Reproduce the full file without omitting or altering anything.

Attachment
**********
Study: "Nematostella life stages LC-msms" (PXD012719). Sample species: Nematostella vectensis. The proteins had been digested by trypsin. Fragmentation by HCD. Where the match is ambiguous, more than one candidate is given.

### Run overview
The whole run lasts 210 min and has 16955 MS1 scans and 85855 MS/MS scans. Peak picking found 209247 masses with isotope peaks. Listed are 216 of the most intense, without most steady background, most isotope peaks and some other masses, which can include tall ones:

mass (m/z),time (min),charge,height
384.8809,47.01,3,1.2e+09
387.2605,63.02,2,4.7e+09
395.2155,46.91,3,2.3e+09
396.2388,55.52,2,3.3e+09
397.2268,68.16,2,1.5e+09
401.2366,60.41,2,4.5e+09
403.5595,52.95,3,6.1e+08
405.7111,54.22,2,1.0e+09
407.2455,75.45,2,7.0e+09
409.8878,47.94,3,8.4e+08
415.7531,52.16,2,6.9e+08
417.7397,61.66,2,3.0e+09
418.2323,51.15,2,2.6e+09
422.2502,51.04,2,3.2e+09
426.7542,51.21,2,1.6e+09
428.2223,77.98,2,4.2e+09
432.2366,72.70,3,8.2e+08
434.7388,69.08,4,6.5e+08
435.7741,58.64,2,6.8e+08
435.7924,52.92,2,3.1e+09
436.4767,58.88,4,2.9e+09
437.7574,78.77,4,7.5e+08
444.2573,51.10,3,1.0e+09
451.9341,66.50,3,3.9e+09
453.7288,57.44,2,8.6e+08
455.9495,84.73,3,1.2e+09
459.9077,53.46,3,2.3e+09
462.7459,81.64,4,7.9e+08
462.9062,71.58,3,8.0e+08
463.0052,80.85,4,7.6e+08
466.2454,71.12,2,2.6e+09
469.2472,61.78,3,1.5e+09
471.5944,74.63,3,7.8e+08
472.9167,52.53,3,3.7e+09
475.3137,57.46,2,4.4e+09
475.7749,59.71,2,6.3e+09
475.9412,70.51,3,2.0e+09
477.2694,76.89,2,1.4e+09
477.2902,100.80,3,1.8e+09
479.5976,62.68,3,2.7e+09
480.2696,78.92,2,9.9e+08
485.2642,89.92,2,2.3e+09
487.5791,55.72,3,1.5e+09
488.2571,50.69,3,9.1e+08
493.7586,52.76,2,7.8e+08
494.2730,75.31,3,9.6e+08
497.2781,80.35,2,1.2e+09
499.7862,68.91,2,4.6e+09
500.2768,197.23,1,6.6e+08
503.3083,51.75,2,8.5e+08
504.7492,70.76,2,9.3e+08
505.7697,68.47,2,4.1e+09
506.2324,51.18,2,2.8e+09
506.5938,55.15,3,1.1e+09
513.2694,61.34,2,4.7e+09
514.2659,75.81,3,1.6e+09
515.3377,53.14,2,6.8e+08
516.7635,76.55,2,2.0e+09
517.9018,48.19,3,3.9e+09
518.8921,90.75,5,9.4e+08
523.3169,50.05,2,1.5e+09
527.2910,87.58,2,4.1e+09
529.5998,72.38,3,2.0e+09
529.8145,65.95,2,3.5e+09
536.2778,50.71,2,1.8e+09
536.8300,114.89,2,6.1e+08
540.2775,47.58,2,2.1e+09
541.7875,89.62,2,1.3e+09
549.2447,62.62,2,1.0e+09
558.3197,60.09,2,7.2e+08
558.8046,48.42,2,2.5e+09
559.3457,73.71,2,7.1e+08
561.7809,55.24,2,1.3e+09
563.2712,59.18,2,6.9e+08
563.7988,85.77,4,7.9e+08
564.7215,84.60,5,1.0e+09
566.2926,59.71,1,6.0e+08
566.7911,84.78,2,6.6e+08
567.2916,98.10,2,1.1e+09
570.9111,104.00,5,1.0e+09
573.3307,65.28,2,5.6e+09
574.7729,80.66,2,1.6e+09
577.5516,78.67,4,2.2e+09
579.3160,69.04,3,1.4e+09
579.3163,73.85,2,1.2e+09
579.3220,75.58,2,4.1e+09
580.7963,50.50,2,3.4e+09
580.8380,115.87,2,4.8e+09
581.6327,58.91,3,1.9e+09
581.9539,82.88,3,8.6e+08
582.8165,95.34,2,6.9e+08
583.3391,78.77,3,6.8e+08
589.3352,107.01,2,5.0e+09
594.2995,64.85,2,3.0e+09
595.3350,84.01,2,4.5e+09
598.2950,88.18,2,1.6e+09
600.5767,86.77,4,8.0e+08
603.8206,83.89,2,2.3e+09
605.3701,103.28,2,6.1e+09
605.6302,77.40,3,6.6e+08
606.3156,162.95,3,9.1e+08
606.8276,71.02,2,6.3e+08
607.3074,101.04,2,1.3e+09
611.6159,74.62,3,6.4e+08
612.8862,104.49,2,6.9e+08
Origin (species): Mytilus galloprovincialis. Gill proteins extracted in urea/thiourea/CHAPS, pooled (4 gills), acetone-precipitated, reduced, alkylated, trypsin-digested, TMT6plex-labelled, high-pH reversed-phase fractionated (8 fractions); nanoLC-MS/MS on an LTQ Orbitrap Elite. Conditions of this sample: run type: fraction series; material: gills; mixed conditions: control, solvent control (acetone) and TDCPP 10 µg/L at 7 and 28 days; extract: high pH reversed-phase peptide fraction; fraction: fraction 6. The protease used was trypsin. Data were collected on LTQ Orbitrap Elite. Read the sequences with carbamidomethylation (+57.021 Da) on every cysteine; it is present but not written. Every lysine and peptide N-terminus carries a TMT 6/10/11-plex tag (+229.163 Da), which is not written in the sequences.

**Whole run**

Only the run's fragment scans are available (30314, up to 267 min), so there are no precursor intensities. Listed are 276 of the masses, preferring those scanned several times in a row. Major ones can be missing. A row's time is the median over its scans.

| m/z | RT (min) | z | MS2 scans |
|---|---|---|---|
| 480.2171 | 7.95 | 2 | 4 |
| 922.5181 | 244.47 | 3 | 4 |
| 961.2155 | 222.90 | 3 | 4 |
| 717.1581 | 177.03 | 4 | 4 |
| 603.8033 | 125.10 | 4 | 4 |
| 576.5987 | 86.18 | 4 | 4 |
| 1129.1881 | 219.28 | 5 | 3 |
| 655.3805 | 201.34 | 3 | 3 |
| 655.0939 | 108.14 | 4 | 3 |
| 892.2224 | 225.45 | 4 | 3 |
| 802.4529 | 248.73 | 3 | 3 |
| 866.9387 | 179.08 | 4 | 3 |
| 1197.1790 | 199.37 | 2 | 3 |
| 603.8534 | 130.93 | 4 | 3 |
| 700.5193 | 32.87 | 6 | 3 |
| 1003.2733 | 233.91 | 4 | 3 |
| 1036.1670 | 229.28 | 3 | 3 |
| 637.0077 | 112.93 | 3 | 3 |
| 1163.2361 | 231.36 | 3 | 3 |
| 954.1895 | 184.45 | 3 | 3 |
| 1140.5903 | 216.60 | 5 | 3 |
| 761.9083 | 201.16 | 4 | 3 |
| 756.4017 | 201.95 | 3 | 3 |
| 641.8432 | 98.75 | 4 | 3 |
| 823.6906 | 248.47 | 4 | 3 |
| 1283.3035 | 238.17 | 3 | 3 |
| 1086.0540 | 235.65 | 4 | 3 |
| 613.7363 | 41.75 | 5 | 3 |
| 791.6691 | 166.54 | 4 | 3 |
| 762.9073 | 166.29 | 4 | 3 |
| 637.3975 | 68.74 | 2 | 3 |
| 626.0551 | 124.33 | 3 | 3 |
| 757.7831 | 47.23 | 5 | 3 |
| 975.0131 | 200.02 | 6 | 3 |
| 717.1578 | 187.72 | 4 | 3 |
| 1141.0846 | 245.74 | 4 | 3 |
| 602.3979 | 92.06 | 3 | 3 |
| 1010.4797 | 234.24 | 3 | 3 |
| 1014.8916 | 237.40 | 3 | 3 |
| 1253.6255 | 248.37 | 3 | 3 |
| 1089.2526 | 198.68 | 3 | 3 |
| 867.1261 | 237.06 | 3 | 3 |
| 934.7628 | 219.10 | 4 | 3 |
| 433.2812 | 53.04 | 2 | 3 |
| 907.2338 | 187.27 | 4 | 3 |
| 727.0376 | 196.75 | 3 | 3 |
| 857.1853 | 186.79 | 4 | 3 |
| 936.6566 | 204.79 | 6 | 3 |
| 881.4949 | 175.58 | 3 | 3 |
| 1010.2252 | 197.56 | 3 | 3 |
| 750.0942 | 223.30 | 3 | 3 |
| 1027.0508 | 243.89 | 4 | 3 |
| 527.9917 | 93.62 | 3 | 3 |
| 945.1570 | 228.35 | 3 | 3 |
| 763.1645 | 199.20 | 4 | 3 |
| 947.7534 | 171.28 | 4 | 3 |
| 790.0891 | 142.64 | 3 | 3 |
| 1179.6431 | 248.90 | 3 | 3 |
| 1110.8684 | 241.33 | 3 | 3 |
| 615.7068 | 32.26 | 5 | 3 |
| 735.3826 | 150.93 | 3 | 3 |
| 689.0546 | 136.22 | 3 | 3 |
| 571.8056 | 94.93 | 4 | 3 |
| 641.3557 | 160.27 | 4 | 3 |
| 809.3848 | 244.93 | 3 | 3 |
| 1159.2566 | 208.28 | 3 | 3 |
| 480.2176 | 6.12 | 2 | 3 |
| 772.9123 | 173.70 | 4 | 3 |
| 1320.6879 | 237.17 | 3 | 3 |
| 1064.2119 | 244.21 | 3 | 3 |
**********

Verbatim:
Study: "Nematostella life stages LC-msms" (PXD012719). Sample species: Nematostella vectensis. The proteins had been digested by trypsin. Fragmentation by HCD. Where the match is ambiguous, more than one candidate is given.

### Run overview
The whole run lasts 210 min and has 16955 MS1 scans and 85855 MS/MS scans. Peak picking found 209247 masses with isotope peaks. Listed are 216 of the most intense, without most steady background, most isotope peaks and some other masses, which can include tall ones:

mass (m/z),time (min),charge,height
384.8809,47.01,3,1.2e+09
387.2605,63.02,2,4.7e+09
395.2155,46.91,3,2.3e+09
396.2388,55.52,2,3.3e+09
397.2268,68.16,2,1.5e+09
401.2366,60.41,2,4.5e+09
403.5595,52.95,3,6.1e+08
405.7111,54.22,2,1.0e+09
407.2455,75.45,2,7.0e+09
409.8878,47.94,3,8.4e+08
415.7531,52.16,2,6.9e+08
417.7397,61.66,2,3.0e+09
418.2323,51.15,2,2.6e+09
422.2502,51.04,2,3.2e+09
426.7542,51.21,2,1.6e+09
428.2223,77.98,2,4.2e+09
432.2366,72.70,3,8.2e+08
434.7388,69.08,4,6.5e+08
435.7741,58.64,2,6.8e+08
435.7924,52.92,2,3.1e+09
436.4767,58.88,4,2.9e+09
437.7574,78.77,4,7.5e+08
444.2573,51.10,3,1.0e+09
451.9341,66.50,3,3.9e+09
453.7288,57.44,2,8.6e+08
455.9495,84.73,3,1.2e+09
459.9077,53.46,3,2.3e+09
462.7459,81.64,4,7.9e+08
462.9062,71.58,3,8.0e+08
463.0052,80.85,4,7.6e+08
466.2454,71.12,2,2.6e+09
469.2472,61.78,3,1.5e+09
471.5944,74.63,3,7.8e+08
472.9167,52.53,3,3.7e+09
475.3137,57.46,2,4.4e+09
475.7749,59.71,2,6.3e+09
475.9412,70.51,3,2.0e+09
477.2694,76.89,2,1.4e+09
477.2902,100.80,3,1.8e+09
479.5976,62.68,3,2.7e+09
480.2696,78.92,2,9.9e+08
485.2642,89.92,2,2.3e+09
487.5791,55.72,3,1.5e+09
488.2571,50.69,3,9.1e+08
493.7586,52.76,2,7.8e+08
494.2730,75.31,3,9.6e+08
497.2781,80.35,2,1.2e+09
499.7862,68.91,2,4.6e+09
500.2768,197.23,1,6.6e+08
503.3083,51.75,2,8.5e+08
504.7492,70.76,2,9.3e+08
505.7697,68.47,2,4.1e+09
506.2324,51.18,2,2.8e+09
506.5938,55.15,3,1.1e+09
513.2694,61.34,2,4.7e+09
514.2659,75.81,3,1.6e+09
515.3377,53.14,2,6.8e+08
516.7635,76.55,2,2.0e+09
517.9018,48.19,3,3.9e+09
518.8921,90.75,5,9.4e+08
523.3169,50.05,2,1.5e+09
527.2910,87.58,2,4.1e+09
529.5998,72.38,3,2.0e+09
529.8145,65.95,2,3.5e+09
536.2778,50.71,2,1.8e+09
536.8300,114.89,2,6.1e+08
540.2775,47.58,2,2.1e+09
541.7875,89.62,2,1.3e+09
549.2447,62.62,2,1.0e+09
558.3197,60.09,2,7.2e+08
558.8046,48.42,2,2.5e+09
559.3457,73.71,2,7.1e+08
561.7809,55.24,2,1.3e+09
563.2712,59.18,2,6.9e+08
563.7988,85.77,4,7.9e+08
564.7215,84.60,5,1.0e+09
566.2926,59.71,1,6.0e+08
566.7911,84.78,2,6.6e+08
567.2916,98.10,2,1.1e+09
570.9111,104.00,5,1.0e+09
573.3307,65.28,2,5.6e+09
574.7729,80.66,2,1.6e+09
577.5516,78.67,4,2.2e+09
579.3160,69.04,3,1.4e+09
579.3163,73.85,2,1.2e+09
579.3220,75.58,2,4.1e+09
580.7963,50.50,2,3.4e+09
580.8380,115.87,2,4.8e+09
581.6327,58.91,3,1.9e+09
581.9539,82.88,3,8.6e+08
582.8165,95.34,2,6.9e+08
583.3391,78.77,3,6.8e+08
589.3352,107.01,2,5.0e+09
594.2995,64.85,2,3.0e+09
595.3350,84.01,2,4.5e+09
598.2950,88.18,2,1.6e+09
600.5767,86.77,4,8.0e+08
603.8206,83.89,2,2.3e+09
605.3701,103.28,2,6.1e+09
605.6302,77.40,3,6.6e+08
606.3156,162.95,3,9.1e+08
606.8276,71.02,2,6.3e+08
607.3074,101.04,2,1.3e+09
611.6159,74.62,3,6.4e+08
612.8862,104.49,2,6.9e+08
Origin (species): Mytilus galloprovincialis. Gill proteins extracted in urea/thiourea/CHAPS, pooled (4 gills), acetone-precipitated, reduced, alkylated, trypsin-digested, TMT6plex-labelled, high-pH reversed-phase fractionated (8 fractions); nanoLC-MS/MS on an LTQ Orbitrap Elite. Conditions of this sample: run type: fraction series; material: gills; mixed conditions: control, solvent control (acetone) and TDCPP 10 µg/L at 7 and 28 days; extract: high pH reversed-phase peptide fraction; fraction: fraction 6. The protease used was trypsin. Data were collected on LTQ Orbitrap Elite. Read the sequences with carbamidomethylation (+57.021 Da) on every cysteine; it is present but not written. Every lysine and peptide N-terminus carries a TMT 6/10/11-plex tag (+229.163 Da), which is not written in the sequences.

**Whole run**

Only the run's fragment scans are available (30314, up to 267 min), so there are no precursor intensities. Listed are 276 of the masses, preferring those scanned several times in a row. Major ones can be missing. A row's time is the median over its scans.

| m/z | RT (min) | z | MS2 scans |
|---|---|---|---|
| 480.2171 | 7.95 | 2 | 4 |
| 922.5181 | 244.47 | 3 | 4 |
| 961.2155 | 222.90 | 3 | 4 |
| 717.1581 | 177.03 | 4 | 4 |
| 603.8033 | 125.10 | 4 | 4 |
| 576.5987 | 86.18 | 4 | 4 |
| 1129.1881 | 219.28 | 5 | 3 |
| 655.3805 | 201.34 | 3 | 3 |
| 655.0939 | 108.14 | 4 | 3 |
| 892.2224 | 225.45 | 4 | 3 |
| 802.4529 | 248.73 | 3 | 3 |
| 866.9387 | 179.08 | 4 | 3 |
| 1197.1790 | 199.37 | 2 | 3 |
| 603.8534 | 130.93 | 4 | 3 |
| 700.5193 | 32.87 | 6 | 3 |
| 1003.2733 | 233.91 | 4 | 3 |
| 1036.1670 | 229.28 | 3 | 3 |
| 637.0077 | 112.93 | 3 | 3 |
| 1163.2361 | 231.36 | 3 | 3 |
| 954.1895 | 184.45 | 3 | 3 |
| 1140.5903 | 216.60 | 5 | 3 |
| 761.9083 | 201.16 | 4 | 3 |
| 756.4017 | 201.95 | 3 | 3 |
| 641.8432 | 98.75 | 4 | 3 |
| 823.6906 | 248.47 | 4 | 3 |
| 1283.3035 | 238.17 | 3 | 3 |
| 1086.0540 | 235.65 | 4 | 3 |
| 613.7363 | 41.75 | 5 | 3 |
| 791.6691 | 166.54 | 4 | 3 |
| 762.9073 | 166.29 | 4 | 3 |
| 637.3975 | 68.74 | 2 | 3 |
| 626.0551 | 124.33 | 3 | 3 |
| 757.7831 | 47.23 | 5 | 3 |
| 975.0131 | 200.02 | 6 | 3 |
| 717.1578 | 187.72 | 4 | 3 |
| 1141.0846 | 245.74 | 4 | 3 |
| 602.3979 | 92.06 | 3 | 3 |
| 1010.4797 | 234.24 | 3 | 3 |
| 1014.8916 | 237.40 | 3 | 3 |
| 1253.6255 | 248.37 | 3 | 3 |
| 1089.2526 | 198.68 | 3 | 3 |
| 867.1261 | 237.06 | 3 | 3 |
| 934.7628 | 219.10 | 4 | 3 |
| 433.2812 | 53.04 | 2 | 3 |
| 907.2338 | 187.27 | 4 | 3 |
| 727.0376 | 196.75 | 3 | 3 |
| 857.1853 | 186.79 | 4 | 3 |
| 936.6566 | 204.79 | 6 | 3 |
| 881.4949 | 175.58 | 3 | 3 |
| 1010.2252 | 197.56 | 3 | 3 |
| 750.0942 | 223.30 | 3 | 3 |
| 1027.0508 | 243.89 | 4 | 3 |
| 527.9917 | 93.62 | 3 | 3 |
| 945.1570 | 228.35 | 3 | 3 |
| 763.1645 | 199.20 | 4 | 3 |
| 947.7534 | 171.28 | 4 | 3 |
| 790.0891 | 142.64 | 3 | 3 |
| 1179.6431 | 248.90 | 3 | 3 |
| 1110.8684 | 241.33 | 3 | 3 |
| 615.7068 | 32.26 | 5 | 3 |
| 735.3826 | 150.93 | 3 | 3 |
| 689.0546 | 136.22 | 3 | 3 |
| 571.8056 | 94.93 | 4 | 3 |
| 641.3557 | 160.27 | 4 | 3 |
| 809.3848 | 244.93 | 3 | 3 |
| 1159.2566 | 208.28 | 3 | 3 |
| 480.2176 | 6.12 | 2 | 3 |
| 772.9123 | 173.70 | 4 | 3 |
| 1320.6879 | 237.17 | 3 | 3 |
| 1064.2119 | 244.21 | 3 | 3 |